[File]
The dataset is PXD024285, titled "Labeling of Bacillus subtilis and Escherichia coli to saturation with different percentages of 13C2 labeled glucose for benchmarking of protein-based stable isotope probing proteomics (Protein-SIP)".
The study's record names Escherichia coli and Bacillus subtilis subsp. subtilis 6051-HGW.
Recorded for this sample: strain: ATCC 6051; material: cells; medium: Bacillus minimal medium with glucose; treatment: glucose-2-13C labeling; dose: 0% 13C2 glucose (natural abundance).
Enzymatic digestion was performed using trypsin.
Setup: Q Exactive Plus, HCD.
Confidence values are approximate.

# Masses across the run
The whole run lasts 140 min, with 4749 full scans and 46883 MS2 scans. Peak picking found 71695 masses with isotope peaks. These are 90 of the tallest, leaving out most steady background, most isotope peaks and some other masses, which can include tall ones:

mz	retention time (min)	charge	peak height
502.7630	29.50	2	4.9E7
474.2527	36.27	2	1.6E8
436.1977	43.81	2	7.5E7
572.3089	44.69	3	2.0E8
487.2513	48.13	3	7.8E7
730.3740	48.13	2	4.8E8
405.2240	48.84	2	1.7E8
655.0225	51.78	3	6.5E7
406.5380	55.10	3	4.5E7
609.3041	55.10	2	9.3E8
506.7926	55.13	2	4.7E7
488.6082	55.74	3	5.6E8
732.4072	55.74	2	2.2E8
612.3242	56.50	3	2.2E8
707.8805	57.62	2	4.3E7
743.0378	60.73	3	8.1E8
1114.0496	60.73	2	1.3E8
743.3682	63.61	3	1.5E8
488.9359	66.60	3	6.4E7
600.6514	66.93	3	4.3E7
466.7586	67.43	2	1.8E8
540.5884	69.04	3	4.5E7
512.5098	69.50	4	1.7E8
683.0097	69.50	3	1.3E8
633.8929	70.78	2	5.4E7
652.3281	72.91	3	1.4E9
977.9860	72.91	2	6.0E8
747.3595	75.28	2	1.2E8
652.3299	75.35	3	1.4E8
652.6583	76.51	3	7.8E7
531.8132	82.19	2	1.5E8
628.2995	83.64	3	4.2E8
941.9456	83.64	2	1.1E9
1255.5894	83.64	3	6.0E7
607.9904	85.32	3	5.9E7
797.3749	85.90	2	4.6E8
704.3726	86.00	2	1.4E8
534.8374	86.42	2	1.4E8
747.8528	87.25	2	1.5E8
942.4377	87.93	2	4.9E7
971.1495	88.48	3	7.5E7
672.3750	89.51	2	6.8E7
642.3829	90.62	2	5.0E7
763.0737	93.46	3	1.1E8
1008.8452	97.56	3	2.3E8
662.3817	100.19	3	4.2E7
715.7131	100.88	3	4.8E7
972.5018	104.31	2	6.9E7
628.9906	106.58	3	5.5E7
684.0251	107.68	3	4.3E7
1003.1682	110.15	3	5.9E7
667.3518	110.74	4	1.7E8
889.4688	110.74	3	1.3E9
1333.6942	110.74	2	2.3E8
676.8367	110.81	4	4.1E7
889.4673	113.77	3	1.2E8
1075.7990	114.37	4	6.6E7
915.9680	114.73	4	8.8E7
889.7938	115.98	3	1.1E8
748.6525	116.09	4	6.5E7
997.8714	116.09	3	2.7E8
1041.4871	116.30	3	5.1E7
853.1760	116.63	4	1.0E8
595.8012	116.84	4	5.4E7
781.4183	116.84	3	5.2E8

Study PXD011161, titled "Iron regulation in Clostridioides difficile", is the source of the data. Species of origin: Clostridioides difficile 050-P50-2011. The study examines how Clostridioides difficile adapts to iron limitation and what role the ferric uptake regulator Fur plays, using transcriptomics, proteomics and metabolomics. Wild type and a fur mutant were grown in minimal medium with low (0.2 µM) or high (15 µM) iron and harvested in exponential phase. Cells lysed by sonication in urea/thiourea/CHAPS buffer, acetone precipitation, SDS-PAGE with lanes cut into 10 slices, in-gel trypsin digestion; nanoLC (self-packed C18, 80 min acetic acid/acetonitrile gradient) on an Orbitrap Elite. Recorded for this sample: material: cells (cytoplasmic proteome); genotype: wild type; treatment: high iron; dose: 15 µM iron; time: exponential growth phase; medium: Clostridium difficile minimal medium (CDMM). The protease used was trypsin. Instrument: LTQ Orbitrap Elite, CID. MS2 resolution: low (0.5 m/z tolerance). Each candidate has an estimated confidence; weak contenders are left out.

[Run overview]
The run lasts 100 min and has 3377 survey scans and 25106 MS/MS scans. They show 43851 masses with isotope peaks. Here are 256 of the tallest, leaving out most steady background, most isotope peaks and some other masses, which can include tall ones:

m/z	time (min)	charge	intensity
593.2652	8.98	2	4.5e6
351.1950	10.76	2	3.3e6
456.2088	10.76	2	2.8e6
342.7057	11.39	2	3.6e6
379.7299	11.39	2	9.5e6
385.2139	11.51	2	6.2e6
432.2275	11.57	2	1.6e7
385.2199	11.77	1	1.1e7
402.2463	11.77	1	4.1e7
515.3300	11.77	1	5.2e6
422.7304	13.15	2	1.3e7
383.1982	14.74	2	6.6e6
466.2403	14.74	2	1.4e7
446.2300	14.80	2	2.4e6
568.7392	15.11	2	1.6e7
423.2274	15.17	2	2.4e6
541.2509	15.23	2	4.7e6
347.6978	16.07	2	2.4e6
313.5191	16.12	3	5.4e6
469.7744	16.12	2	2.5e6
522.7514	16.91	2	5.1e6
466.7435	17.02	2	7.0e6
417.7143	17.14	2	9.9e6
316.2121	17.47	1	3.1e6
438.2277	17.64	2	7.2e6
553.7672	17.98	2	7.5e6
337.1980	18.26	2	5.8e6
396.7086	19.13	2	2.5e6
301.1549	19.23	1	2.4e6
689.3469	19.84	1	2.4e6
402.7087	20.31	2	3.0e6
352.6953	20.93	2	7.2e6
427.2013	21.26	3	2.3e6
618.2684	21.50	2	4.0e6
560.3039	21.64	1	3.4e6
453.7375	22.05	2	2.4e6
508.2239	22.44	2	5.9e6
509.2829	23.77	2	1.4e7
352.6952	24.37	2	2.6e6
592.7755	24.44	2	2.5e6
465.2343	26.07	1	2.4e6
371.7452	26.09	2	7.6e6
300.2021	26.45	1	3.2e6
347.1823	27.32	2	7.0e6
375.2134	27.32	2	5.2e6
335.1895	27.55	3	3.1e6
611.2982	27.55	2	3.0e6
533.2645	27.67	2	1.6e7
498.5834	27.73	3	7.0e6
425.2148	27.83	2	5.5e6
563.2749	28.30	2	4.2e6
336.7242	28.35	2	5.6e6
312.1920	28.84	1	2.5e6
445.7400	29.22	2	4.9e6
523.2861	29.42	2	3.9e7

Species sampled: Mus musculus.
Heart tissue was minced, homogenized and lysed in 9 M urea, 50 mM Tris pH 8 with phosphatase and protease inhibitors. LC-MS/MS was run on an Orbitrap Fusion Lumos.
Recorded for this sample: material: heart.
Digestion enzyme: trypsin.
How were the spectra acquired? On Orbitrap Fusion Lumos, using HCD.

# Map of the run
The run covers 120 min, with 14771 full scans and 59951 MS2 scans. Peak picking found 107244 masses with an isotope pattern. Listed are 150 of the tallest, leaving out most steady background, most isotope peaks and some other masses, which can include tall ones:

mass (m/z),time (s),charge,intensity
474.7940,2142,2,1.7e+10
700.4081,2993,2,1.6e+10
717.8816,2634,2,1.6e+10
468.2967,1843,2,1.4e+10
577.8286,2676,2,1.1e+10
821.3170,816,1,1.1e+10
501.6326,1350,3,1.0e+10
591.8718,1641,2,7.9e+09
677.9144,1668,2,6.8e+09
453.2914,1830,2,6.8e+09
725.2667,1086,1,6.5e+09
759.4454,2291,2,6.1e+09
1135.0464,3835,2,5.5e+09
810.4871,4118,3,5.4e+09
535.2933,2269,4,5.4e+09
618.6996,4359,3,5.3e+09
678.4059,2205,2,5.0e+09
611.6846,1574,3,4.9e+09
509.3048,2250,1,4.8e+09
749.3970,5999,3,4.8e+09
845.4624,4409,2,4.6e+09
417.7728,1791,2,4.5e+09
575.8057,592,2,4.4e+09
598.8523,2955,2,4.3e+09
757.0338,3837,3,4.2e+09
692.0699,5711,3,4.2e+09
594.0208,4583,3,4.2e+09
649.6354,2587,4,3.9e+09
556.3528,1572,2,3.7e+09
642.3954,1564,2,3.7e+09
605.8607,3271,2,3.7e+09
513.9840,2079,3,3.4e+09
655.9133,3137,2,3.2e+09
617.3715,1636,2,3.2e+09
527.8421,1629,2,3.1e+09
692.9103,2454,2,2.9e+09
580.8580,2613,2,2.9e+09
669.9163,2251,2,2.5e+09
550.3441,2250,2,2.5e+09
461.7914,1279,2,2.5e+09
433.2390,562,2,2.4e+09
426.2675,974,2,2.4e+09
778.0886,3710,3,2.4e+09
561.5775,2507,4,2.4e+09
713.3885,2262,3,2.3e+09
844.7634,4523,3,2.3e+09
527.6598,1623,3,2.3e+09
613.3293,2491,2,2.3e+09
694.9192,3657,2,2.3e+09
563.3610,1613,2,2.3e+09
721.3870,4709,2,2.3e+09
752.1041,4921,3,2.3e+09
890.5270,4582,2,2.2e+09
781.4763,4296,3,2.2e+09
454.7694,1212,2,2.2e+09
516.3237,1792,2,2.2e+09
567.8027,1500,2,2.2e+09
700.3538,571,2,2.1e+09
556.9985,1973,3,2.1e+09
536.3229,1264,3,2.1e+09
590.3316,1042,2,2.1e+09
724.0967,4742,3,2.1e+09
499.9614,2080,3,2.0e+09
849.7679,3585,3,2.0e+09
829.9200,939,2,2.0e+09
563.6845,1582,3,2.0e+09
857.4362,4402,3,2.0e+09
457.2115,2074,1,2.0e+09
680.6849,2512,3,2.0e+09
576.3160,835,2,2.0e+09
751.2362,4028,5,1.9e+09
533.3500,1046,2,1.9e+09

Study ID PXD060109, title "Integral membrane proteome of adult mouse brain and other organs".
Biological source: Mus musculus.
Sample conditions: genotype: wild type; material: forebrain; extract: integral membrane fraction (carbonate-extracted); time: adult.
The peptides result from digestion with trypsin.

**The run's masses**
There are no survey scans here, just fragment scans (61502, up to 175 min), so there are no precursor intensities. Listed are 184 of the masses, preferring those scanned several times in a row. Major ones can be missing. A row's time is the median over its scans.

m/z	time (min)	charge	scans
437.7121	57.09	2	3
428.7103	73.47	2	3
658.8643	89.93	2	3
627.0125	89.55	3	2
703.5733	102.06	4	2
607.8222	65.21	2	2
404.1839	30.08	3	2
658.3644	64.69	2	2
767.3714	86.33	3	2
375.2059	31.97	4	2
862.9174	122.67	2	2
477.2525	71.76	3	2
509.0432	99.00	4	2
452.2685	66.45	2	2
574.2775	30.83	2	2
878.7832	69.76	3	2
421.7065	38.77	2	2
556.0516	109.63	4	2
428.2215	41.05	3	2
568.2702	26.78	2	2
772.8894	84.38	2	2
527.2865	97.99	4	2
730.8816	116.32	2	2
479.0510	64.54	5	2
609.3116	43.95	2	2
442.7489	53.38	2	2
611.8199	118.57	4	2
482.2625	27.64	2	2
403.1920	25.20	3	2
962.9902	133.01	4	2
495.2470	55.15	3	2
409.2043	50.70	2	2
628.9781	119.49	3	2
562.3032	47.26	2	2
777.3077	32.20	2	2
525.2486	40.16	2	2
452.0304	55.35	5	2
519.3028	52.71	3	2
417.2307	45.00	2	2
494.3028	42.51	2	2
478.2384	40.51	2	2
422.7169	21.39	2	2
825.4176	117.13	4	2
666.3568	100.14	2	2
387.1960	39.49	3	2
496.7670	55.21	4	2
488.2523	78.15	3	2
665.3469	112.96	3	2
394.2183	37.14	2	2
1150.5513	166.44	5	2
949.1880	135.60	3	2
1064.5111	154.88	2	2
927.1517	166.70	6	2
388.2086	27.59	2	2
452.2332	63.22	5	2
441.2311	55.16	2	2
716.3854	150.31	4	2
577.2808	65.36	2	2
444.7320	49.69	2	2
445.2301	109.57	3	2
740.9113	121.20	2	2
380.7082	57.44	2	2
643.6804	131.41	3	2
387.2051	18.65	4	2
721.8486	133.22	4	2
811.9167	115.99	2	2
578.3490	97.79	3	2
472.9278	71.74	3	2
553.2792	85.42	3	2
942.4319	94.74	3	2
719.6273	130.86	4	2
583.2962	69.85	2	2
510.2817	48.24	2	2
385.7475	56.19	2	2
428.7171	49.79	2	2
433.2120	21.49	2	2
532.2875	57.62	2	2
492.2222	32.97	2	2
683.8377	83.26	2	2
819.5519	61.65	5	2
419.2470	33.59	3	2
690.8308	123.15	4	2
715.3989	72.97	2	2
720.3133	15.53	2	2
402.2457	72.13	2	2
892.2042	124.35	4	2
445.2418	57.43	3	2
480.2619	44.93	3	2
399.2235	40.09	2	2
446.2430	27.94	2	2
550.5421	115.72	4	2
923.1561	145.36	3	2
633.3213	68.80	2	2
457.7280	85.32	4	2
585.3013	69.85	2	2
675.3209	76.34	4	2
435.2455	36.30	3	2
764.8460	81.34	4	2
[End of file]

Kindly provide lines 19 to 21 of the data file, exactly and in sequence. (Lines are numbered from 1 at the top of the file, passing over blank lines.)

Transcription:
609.3041	55.10	2	9.3E8
506.7926	55.13	2	4.7E7
488.6082	55.74	3	5.6E8